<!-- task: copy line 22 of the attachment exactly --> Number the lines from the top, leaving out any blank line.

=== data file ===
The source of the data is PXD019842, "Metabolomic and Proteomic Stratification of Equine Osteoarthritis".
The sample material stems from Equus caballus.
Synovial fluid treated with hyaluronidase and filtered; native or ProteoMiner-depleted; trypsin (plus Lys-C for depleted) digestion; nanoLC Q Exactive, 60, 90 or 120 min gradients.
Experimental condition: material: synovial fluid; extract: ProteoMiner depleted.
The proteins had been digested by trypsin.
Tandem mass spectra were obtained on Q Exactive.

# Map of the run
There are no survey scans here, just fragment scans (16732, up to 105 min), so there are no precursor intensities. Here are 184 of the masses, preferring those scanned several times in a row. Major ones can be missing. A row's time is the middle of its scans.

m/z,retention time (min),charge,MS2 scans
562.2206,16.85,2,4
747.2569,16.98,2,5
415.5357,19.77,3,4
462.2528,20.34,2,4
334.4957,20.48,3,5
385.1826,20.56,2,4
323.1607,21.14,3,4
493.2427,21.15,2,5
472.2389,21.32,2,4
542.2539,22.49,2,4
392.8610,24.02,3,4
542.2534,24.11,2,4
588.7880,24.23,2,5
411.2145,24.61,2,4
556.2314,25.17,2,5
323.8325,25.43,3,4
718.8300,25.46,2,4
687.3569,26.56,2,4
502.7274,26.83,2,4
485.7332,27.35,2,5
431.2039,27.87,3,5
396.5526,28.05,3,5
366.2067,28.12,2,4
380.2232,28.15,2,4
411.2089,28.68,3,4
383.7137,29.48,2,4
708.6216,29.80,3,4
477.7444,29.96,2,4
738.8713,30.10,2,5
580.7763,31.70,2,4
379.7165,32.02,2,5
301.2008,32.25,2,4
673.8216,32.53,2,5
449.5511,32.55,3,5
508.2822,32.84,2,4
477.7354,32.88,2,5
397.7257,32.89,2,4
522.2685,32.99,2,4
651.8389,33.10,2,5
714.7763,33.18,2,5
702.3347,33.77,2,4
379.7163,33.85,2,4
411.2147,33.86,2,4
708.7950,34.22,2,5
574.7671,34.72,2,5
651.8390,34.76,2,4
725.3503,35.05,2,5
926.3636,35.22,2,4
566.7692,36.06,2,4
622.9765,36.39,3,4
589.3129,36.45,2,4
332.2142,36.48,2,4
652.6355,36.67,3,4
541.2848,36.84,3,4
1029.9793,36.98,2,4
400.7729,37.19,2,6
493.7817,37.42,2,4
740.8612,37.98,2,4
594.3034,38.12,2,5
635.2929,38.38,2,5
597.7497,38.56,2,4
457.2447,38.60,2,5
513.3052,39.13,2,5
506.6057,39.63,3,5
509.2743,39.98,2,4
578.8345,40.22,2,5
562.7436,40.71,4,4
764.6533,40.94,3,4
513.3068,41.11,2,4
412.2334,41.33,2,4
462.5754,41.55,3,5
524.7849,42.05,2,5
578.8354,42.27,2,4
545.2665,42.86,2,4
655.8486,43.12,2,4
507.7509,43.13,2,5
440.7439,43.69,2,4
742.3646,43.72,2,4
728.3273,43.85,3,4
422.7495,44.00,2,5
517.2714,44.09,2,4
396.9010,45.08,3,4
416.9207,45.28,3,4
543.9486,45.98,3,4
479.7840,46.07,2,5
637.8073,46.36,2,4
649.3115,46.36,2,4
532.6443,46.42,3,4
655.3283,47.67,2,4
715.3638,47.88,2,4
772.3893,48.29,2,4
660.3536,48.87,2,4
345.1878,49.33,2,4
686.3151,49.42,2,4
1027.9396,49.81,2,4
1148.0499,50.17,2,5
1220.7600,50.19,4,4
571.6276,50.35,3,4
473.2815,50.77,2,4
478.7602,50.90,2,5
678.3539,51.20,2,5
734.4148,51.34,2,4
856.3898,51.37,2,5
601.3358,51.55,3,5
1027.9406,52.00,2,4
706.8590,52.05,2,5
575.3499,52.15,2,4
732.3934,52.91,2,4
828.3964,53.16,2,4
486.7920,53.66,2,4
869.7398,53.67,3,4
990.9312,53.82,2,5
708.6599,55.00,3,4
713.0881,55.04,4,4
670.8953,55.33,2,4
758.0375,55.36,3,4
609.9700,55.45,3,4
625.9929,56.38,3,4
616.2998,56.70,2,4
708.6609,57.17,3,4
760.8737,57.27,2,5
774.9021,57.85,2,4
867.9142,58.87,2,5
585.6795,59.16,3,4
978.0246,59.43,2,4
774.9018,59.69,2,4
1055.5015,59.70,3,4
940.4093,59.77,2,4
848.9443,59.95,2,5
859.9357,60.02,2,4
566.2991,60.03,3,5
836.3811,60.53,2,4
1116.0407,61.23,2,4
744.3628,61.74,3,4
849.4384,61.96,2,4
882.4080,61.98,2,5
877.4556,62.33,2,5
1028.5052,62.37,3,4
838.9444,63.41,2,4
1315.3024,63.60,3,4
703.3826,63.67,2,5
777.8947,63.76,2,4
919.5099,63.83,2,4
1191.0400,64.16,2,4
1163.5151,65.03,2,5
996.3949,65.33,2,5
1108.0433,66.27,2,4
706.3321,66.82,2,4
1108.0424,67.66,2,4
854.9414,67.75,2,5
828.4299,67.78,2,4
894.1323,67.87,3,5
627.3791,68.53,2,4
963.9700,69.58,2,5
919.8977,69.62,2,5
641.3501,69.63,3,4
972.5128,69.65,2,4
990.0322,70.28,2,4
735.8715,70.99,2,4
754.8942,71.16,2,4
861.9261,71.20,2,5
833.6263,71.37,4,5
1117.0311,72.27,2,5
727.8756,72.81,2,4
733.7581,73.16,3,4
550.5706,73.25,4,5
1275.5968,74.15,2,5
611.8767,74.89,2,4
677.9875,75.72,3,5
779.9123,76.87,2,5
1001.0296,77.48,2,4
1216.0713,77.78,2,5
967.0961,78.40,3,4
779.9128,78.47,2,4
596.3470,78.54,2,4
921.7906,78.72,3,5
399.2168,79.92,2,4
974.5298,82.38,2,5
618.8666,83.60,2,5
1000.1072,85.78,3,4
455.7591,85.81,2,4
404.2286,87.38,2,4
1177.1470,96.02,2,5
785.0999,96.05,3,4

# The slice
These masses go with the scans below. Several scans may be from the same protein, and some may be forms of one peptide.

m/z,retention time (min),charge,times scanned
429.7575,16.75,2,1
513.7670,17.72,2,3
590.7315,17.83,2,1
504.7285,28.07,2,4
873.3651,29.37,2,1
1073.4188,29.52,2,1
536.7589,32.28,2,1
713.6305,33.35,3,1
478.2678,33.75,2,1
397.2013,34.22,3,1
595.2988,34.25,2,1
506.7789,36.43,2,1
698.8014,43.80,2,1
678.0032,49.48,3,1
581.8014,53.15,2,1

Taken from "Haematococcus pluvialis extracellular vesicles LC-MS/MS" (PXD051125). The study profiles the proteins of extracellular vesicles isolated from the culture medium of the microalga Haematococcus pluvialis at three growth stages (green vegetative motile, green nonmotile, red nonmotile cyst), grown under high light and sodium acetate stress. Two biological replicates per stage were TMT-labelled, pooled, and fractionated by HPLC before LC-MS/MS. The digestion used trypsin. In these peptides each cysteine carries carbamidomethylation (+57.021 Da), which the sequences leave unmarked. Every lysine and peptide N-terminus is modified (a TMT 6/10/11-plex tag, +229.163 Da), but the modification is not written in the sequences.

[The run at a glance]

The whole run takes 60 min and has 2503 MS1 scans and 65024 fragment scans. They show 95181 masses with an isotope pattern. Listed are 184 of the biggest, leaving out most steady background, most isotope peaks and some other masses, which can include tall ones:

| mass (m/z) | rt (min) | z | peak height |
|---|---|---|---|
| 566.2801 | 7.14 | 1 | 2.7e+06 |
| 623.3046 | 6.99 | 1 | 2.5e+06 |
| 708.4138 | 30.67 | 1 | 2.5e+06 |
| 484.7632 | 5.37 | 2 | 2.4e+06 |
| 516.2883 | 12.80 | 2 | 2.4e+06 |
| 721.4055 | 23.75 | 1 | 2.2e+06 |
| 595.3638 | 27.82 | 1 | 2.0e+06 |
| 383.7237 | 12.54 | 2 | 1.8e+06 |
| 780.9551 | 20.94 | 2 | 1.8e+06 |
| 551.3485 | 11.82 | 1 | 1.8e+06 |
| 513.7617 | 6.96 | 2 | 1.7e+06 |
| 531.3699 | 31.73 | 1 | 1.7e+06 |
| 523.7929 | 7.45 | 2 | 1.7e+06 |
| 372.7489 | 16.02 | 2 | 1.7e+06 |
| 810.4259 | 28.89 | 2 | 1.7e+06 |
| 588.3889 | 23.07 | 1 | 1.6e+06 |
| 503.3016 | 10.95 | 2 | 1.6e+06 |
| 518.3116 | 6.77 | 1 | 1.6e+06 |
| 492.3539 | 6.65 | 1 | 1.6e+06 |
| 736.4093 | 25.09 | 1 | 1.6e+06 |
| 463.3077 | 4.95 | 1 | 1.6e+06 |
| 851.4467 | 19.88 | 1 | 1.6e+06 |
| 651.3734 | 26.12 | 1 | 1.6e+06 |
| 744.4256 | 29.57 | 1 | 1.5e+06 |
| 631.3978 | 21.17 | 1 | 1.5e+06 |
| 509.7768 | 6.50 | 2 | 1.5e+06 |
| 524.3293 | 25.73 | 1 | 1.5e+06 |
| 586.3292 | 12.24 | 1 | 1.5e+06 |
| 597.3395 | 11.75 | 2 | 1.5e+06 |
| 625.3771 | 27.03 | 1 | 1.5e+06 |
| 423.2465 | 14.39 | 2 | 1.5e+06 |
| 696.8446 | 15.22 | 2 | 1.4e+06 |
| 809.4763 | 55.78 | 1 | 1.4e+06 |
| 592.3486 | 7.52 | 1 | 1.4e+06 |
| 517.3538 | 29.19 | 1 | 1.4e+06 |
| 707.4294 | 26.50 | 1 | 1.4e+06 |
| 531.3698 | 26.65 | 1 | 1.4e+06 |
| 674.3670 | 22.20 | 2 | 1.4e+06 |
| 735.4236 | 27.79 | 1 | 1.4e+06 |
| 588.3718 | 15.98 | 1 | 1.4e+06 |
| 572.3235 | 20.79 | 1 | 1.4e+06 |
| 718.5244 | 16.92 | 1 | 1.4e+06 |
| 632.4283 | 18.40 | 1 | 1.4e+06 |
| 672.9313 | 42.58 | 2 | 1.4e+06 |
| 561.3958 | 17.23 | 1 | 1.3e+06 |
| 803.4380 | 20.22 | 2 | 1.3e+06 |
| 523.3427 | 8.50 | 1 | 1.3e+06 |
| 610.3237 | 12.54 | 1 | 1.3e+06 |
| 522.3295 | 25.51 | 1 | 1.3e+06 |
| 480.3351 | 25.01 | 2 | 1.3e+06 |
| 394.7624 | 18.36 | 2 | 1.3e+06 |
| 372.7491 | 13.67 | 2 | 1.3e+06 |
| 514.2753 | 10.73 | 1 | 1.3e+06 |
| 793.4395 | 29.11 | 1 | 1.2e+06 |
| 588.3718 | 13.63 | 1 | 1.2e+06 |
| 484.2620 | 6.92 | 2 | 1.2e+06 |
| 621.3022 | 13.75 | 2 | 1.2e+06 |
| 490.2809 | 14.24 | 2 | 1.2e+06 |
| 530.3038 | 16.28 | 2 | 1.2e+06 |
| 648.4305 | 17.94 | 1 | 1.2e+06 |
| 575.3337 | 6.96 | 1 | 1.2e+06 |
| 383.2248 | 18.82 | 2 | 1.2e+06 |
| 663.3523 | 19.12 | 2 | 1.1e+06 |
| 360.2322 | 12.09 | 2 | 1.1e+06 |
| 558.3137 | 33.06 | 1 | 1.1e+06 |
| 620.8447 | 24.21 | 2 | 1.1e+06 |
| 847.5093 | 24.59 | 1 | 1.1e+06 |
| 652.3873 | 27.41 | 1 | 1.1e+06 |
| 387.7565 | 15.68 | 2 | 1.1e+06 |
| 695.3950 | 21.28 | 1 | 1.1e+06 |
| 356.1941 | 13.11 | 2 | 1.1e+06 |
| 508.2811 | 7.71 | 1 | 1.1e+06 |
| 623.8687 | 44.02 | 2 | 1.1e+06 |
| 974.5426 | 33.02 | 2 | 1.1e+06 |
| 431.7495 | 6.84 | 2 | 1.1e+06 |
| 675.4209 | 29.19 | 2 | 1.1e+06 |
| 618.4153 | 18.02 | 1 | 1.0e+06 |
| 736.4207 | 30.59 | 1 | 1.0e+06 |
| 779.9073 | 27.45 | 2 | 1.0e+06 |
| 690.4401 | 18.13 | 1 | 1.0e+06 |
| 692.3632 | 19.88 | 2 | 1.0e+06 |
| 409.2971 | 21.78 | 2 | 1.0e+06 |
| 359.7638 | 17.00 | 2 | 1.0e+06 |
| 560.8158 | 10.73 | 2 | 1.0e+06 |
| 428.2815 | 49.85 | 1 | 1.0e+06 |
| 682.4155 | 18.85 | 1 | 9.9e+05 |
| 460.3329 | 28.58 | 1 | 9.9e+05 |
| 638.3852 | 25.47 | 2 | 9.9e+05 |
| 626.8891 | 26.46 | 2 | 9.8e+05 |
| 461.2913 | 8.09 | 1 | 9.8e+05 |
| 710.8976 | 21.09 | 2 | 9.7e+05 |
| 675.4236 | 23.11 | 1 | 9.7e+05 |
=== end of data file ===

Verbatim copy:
588.7880,24.23,2,5